I think this passage is intended to be understood as “wife” each time.  I am not the scholar that many who disagree with me are, so take my opinion as not worth much, but to me, Paul seems to think that wives (not women as a whole sex) should be asking their questions of their husbands (verse 35) instead of their teacher… and this makes sense in the understanding that Paul thought of the husband as the spiritual leader of his wife.

But anyone can see how this can be confusing, especially given the Greek language! It is easy to see why there is a lot of room for interpretation of passages like this… and why there is great disagreement?

So, what about the roles in the church?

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Here are some key passages that reference some of God’s traits that clearly have a maternal feel to them:

Isaiah 66:13

For thus says the Lord:

       “Behold, I will extend peace to her like a river, and the glory of the nations like an overflowing stream; and you shall nurse, you shall be carried upon her hip, and bounced upon her knees.  As one whom his mother comforts, so I will comfort you;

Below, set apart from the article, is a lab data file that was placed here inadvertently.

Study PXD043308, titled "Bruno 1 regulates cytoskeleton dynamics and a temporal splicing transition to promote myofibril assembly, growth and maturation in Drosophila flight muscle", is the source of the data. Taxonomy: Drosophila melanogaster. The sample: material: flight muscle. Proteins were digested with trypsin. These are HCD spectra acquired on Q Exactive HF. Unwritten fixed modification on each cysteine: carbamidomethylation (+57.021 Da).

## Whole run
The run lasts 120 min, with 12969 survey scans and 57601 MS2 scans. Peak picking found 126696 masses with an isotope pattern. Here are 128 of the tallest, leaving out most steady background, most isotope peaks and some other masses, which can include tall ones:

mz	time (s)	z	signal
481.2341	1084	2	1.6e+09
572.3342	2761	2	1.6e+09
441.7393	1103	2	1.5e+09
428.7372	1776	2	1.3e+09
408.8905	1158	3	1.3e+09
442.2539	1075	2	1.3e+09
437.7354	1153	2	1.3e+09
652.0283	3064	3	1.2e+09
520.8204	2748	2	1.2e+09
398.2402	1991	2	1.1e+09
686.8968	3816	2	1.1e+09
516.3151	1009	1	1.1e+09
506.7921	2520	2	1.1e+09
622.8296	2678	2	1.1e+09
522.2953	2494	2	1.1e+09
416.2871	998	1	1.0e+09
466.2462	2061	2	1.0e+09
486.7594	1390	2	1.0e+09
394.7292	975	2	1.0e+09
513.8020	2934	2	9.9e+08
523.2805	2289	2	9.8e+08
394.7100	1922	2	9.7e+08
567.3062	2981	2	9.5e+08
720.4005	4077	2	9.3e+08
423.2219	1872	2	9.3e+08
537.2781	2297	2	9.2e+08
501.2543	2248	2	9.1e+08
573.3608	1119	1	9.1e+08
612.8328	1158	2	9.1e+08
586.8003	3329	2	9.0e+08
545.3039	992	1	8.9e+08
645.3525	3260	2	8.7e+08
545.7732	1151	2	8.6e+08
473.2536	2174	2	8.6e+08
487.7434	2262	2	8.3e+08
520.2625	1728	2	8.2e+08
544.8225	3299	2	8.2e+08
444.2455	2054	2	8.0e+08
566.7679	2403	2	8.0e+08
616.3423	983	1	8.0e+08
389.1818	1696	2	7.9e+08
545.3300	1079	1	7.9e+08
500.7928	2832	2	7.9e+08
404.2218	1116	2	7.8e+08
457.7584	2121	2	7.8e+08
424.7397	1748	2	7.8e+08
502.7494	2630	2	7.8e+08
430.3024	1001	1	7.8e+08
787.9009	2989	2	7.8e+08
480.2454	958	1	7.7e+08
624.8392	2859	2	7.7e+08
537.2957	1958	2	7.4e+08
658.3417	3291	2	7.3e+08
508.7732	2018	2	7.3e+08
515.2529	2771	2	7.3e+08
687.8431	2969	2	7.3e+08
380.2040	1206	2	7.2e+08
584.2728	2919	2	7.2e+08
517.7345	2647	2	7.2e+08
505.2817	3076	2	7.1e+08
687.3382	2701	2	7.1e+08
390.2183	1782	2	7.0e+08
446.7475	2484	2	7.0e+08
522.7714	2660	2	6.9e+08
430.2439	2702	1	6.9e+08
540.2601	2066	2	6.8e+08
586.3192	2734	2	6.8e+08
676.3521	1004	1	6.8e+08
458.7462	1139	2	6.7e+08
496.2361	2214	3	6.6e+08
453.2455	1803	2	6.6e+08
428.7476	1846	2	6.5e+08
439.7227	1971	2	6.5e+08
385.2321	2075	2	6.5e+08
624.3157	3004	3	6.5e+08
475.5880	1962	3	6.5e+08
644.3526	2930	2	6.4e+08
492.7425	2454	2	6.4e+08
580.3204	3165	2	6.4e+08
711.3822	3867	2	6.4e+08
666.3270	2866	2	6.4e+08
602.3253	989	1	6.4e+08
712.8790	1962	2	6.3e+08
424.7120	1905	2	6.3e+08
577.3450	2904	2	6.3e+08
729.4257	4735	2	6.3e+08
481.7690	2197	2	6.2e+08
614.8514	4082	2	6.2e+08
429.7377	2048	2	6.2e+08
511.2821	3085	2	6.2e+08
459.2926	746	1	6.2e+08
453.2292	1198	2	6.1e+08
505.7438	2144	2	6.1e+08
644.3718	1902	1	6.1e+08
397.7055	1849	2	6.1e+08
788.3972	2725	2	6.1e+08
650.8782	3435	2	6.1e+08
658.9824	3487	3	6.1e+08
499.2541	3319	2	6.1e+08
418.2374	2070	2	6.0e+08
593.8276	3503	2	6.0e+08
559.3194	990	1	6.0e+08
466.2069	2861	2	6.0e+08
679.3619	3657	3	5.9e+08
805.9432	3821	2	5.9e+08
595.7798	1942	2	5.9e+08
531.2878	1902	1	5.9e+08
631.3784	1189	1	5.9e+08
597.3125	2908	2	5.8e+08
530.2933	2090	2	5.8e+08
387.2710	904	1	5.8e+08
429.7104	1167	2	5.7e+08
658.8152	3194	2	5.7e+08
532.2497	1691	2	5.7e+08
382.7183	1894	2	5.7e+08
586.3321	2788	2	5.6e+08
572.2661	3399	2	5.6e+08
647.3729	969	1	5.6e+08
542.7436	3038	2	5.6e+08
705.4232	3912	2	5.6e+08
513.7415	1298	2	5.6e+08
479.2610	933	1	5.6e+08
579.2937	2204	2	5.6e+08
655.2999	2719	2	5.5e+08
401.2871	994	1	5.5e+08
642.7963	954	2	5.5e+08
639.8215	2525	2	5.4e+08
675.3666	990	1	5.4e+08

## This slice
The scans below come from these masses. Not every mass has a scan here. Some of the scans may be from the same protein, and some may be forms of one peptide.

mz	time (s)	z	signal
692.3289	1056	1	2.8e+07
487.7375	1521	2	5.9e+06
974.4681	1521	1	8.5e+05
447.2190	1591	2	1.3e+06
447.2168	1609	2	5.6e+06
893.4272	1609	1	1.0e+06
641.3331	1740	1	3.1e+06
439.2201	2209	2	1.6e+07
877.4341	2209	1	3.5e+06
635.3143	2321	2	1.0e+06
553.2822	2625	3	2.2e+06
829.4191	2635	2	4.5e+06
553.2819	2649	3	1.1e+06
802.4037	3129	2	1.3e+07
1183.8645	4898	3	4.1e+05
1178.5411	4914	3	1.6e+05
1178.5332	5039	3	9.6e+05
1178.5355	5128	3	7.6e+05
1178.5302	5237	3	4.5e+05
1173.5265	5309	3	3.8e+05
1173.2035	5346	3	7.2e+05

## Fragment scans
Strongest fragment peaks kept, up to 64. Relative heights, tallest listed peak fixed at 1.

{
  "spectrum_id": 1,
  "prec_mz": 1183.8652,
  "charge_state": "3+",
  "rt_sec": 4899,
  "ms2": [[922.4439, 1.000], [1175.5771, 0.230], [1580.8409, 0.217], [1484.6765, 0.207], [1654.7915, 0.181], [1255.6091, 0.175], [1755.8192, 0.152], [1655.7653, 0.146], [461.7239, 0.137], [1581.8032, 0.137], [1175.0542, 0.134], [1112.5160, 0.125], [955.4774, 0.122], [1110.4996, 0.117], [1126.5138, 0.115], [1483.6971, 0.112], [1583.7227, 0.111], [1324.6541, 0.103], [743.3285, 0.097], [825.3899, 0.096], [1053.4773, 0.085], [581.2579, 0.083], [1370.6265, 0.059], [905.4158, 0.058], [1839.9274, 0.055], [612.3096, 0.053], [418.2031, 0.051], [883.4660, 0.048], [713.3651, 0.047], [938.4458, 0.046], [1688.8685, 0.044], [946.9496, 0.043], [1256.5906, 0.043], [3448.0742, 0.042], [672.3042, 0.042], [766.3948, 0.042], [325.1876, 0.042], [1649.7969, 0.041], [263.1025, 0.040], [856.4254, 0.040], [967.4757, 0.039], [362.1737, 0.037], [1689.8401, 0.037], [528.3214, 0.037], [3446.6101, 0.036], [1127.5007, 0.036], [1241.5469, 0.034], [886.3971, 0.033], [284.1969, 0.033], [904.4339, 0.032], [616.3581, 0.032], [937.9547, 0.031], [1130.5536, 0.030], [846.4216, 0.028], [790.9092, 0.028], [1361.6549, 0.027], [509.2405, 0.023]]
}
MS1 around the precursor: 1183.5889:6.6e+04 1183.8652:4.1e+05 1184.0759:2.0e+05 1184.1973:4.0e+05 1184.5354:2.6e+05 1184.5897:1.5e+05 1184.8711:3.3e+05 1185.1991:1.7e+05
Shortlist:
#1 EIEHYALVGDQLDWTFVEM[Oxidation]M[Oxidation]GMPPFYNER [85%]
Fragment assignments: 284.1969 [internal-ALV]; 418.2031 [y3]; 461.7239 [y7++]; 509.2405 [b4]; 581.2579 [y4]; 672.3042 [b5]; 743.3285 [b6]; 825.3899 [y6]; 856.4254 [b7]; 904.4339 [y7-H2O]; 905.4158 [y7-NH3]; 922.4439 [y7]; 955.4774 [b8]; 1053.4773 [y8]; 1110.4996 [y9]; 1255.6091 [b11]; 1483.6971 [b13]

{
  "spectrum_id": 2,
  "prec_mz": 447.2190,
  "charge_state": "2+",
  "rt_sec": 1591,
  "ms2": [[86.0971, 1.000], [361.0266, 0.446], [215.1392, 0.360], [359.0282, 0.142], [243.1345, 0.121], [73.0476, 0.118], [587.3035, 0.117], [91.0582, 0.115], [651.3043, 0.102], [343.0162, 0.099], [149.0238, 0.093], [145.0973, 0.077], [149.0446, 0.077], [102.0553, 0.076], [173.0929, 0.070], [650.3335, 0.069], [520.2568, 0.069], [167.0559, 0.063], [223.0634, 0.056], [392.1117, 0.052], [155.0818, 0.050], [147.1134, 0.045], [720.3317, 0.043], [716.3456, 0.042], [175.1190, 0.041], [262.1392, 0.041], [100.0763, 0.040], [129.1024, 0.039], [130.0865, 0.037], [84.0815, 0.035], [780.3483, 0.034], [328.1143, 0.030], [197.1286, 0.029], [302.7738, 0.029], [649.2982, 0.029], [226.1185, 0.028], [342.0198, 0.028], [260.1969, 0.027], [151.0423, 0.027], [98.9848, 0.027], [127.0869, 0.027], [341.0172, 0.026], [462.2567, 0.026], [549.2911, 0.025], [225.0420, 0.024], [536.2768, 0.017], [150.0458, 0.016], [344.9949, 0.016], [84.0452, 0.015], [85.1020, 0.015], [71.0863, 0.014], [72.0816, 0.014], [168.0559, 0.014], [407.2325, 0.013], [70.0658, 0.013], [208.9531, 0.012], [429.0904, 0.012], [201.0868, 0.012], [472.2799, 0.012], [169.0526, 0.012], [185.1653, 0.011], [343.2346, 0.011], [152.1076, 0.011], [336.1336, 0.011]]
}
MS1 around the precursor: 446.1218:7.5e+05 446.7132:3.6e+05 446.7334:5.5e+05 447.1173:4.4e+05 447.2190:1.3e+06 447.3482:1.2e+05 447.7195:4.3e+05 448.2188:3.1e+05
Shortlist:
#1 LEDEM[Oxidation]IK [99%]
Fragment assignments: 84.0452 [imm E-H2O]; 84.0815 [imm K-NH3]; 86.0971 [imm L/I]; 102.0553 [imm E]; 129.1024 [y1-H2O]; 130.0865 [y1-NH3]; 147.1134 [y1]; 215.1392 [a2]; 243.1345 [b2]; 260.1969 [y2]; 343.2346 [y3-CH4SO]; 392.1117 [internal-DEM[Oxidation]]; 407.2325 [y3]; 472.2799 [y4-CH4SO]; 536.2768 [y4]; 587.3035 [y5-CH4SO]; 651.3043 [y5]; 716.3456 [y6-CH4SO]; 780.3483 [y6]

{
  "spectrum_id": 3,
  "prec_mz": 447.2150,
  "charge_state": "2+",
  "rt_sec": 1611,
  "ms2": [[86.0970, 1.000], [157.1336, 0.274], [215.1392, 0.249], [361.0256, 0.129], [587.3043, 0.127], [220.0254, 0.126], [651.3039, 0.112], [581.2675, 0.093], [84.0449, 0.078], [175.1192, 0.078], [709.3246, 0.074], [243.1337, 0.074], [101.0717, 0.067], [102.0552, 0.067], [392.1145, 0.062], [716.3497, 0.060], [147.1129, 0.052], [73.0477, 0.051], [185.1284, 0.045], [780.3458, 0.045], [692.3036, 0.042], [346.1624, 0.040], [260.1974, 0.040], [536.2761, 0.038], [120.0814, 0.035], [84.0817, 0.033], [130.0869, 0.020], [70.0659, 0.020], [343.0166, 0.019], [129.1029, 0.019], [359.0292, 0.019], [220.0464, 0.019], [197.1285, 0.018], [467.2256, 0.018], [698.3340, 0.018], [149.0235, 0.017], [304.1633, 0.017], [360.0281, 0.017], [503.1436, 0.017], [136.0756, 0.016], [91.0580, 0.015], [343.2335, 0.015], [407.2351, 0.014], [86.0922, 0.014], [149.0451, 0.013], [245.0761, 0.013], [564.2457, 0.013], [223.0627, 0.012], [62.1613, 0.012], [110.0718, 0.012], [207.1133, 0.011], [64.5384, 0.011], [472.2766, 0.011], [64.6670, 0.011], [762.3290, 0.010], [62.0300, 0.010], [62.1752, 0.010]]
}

Isaiah 49:15

Can a woman forget her nursing child, that she should have no compassion on the son of her womb? Even these may forget, yet I will not forget you. Behold, I have engraved you on the palms of my hands;

When I was young, we raised birds. One of the things that some mother birds do, like turkeys for example, is to protect their young by covering them with their wings. They do this in storms, in particular. It is a particularly maternal thing. God refers to Himself in these:

Deuteronomy 32:11 (as well as Ps 17:8, Ps 57:1, Ps 91:4)